Most of the time corrupted catalogs generate errors which are difficult to diagnose and the manual fixing is not always possible and never easy to do.

The Catalog Validation process, available since OBIEE 11g, is very powerful since provides a detailed analysis - and an automated fix if configured - of all the catalog corruptions.

What is Catalog Validation?

As per Oracle's documentation, the Catalog Validation (CV) procedure does the following checks:

  • Ensures that each object in the catalog is larger than zero bytes: any object with zero bytes size is probably due to corruption and should be removed.
  • Ensures that each item in the catalog has a valid corresponding .atr file: the .atr file contains the properties (permissions, ownership, creation date, modification date etc.) of any object in the catalog. An object without related .atr file is not visible in OBIEE's front-end.
  • Ensures that each link in the catalog is valid: links to deleted or renamed dashboards and analysis will cause an error when clicked.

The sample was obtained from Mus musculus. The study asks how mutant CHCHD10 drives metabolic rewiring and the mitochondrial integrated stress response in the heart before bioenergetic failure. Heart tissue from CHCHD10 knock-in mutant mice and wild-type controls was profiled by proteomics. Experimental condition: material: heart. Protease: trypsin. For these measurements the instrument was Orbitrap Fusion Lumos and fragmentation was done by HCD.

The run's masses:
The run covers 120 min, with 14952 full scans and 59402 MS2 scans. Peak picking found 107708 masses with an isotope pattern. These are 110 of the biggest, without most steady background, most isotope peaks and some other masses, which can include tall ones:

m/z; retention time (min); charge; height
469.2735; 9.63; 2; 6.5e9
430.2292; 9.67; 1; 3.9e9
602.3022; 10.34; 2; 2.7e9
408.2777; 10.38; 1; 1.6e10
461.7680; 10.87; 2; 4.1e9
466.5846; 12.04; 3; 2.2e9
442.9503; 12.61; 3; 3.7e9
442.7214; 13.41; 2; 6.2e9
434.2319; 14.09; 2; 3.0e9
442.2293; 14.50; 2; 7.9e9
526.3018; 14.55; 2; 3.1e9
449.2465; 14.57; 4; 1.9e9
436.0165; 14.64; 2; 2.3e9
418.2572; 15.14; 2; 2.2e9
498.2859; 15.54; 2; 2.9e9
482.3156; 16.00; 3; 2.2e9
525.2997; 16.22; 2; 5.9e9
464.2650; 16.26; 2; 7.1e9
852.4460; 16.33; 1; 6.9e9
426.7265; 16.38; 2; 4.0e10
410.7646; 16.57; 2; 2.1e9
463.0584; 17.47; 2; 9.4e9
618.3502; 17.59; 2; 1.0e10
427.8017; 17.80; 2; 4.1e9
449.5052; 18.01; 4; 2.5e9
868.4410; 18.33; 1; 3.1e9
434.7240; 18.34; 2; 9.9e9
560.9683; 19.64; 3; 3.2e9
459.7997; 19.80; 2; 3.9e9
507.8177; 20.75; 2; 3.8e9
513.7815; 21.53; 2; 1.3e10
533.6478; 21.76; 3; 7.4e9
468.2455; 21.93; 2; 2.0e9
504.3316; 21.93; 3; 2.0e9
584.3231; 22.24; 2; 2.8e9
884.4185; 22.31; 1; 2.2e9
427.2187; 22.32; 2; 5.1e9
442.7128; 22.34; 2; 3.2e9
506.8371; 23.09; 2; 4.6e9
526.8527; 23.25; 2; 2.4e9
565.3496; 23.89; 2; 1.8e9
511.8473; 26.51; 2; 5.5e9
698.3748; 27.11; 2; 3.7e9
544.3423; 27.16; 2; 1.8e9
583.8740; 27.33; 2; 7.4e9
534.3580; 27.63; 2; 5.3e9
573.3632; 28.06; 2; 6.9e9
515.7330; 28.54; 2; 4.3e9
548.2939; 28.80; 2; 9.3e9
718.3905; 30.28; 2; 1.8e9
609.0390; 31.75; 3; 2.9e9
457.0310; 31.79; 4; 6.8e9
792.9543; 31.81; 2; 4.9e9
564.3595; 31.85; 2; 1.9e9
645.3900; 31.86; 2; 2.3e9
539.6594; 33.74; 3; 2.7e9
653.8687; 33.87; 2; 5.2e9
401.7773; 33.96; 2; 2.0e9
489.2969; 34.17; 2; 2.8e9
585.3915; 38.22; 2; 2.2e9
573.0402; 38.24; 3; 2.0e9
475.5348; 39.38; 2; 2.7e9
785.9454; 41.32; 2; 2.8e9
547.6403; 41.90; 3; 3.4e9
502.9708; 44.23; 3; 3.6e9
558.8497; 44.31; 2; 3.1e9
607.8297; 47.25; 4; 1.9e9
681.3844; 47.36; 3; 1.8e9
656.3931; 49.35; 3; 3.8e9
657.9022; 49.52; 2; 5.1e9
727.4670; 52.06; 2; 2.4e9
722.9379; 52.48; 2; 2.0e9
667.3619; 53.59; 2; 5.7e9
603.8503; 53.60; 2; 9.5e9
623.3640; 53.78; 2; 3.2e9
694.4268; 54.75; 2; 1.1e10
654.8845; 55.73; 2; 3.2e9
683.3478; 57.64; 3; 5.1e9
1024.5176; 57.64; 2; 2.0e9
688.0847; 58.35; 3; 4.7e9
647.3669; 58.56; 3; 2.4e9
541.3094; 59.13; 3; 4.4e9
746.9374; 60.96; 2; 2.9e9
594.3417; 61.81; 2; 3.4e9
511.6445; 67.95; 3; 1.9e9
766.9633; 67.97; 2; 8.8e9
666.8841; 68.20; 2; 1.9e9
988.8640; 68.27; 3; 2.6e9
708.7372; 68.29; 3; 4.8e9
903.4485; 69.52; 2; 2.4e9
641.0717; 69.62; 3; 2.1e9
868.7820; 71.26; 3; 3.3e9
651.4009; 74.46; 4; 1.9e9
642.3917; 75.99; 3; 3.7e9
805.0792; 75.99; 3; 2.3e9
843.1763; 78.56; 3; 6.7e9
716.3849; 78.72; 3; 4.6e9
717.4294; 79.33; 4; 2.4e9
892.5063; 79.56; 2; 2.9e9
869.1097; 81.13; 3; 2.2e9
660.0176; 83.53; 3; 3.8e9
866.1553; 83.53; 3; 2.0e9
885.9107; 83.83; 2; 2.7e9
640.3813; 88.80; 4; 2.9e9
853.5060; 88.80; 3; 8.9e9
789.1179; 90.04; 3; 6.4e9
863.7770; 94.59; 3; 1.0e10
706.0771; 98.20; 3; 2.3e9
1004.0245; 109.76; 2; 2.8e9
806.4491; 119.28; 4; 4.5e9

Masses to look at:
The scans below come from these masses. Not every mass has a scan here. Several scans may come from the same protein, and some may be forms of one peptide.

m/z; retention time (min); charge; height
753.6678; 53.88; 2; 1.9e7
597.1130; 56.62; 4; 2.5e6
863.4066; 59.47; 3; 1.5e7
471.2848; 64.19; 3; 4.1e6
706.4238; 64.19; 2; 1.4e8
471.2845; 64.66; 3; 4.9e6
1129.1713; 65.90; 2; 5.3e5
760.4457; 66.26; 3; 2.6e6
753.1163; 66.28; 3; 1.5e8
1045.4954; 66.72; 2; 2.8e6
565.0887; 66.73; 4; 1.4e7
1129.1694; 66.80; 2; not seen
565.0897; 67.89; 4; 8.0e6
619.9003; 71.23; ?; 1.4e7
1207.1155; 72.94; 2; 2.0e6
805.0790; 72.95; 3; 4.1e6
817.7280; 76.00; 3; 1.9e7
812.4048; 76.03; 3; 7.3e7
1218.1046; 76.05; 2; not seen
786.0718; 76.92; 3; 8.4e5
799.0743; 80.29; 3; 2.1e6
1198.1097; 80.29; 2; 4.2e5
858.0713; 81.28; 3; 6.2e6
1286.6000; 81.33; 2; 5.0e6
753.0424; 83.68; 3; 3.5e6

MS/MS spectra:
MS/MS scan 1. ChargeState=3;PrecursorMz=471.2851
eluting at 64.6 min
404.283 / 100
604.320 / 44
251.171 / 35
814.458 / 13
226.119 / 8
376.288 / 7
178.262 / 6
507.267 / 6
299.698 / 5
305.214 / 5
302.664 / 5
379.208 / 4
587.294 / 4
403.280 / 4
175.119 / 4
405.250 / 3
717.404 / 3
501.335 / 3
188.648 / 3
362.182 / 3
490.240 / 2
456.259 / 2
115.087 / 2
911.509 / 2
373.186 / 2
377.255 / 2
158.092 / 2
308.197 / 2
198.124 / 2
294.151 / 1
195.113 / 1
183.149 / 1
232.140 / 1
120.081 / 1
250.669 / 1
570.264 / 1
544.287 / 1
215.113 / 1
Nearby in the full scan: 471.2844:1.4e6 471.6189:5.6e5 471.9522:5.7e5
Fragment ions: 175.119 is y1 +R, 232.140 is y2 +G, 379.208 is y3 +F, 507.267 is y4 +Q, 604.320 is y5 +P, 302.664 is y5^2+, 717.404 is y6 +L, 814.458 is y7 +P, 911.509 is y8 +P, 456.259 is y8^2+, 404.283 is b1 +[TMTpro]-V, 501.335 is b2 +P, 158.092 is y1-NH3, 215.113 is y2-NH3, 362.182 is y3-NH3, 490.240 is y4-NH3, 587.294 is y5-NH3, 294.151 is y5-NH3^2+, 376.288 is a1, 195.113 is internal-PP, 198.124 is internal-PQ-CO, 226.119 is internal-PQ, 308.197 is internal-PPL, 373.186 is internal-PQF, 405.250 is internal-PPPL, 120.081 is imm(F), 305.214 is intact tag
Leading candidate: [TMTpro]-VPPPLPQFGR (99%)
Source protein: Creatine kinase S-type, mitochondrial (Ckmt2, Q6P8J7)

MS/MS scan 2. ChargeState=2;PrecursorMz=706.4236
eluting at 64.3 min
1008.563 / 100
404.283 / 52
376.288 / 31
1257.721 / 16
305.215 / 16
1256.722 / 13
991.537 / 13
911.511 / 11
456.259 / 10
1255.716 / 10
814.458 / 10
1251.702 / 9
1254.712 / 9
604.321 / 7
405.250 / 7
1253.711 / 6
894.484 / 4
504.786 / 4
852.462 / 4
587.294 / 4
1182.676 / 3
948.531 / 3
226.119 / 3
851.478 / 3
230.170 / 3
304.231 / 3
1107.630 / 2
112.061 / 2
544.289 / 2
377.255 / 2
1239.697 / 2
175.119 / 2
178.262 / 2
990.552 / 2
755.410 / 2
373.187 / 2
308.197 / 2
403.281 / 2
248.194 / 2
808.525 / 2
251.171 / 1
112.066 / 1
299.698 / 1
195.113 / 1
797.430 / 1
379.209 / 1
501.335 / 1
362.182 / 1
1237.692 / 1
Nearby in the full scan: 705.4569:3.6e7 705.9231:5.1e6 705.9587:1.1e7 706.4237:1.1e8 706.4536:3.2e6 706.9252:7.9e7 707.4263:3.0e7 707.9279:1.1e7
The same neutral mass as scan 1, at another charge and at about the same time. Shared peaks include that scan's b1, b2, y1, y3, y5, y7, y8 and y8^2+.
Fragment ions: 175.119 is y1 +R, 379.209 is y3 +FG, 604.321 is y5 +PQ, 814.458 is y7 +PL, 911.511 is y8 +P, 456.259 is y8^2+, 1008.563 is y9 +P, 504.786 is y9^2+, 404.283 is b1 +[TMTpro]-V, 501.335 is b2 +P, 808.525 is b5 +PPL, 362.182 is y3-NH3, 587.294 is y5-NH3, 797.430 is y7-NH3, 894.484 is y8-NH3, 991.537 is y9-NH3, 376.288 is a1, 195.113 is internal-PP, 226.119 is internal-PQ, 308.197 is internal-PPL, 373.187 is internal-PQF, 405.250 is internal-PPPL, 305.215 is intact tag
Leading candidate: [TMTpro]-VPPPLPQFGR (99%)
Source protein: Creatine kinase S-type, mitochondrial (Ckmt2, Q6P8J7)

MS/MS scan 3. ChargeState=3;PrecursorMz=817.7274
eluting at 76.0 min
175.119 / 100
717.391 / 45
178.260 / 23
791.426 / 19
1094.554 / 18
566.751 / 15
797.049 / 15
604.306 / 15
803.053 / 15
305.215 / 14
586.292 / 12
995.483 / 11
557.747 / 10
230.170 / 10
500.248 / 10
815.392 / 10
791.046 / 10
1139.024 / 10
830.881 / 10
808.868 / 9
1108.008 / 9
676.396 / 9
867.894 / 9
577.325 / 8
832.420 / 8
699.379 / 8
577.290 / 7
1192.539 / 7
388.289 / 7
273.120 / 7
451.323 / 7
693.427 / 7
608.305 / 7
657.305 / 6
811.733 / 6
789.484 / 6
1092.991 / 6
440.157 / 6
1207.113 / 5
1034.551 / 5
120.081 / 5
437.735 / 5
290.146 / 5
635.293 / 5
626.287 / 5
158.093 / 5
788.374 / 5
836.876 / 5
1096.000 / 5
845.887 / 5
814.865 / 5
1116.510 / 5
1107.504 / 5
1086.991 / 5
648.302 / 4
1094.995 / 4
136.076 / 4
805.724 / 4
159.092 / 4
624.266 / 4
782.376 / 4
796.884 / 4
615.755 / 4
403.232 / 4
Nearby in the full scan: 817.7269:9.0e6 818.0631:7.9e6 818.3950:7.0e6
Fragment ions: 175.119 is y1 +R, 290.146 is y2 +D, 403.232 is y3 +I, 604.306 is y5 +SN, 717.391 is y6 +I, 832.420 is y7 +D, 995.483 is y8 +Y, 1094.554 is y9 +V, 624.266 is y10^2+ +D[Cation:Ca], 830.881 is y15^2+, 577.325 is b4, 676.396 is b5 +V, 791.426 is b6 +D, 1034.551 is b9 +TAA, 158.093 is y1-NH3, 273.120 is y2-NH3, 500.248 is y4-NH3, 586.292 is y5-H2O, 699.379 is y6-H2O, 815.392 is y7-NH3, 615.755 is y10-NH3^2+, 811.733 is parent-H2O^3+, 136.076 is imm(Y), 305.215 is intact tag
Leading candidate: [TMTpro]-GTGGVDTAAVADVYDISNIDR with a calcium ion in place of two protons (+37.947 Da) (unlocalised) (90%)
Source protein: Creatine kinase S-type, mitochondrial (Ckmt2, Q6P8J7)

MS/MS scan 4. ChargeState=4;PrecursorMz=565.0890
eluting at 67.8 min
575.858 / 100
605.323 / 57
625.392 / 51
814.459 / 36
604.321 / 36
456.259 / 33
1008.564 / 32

• Ensures that the files in the account cache are valid: this step checks that all the accounts are valid and the cache entries (storing user related information) are up to date.
  • Ensures that all XML objects in the catalog pass schema validation: every object (dashboard, analysis, prompt etc.) in the catalog is stored as XML file. This step checks that the XML is valid.
  • Attempts to repair object names that were damaged by ftp programs: moving catalog objects using ftp programs could corrupt the object name.
When Should You Run Catalog Validation?

I've seen Catalog Validation being used only when problems were raised, however it is a good practice to validate the catalog every time a major change is made that impacts it or on a schedule in environments where end users can directly create content.

The following is a list of cases when running a Catalog Validation could be useful:

  • Before an upgrade: running CV before an upgrade and ensuring the consistency helps avoiding problems related to possible corruptions
  • After an upgrade: running CV after an upgrade to ensure that content and security migration worked
  • After a major change: when a major change happens in the catalog CV ensures to missing links or ownership problems are present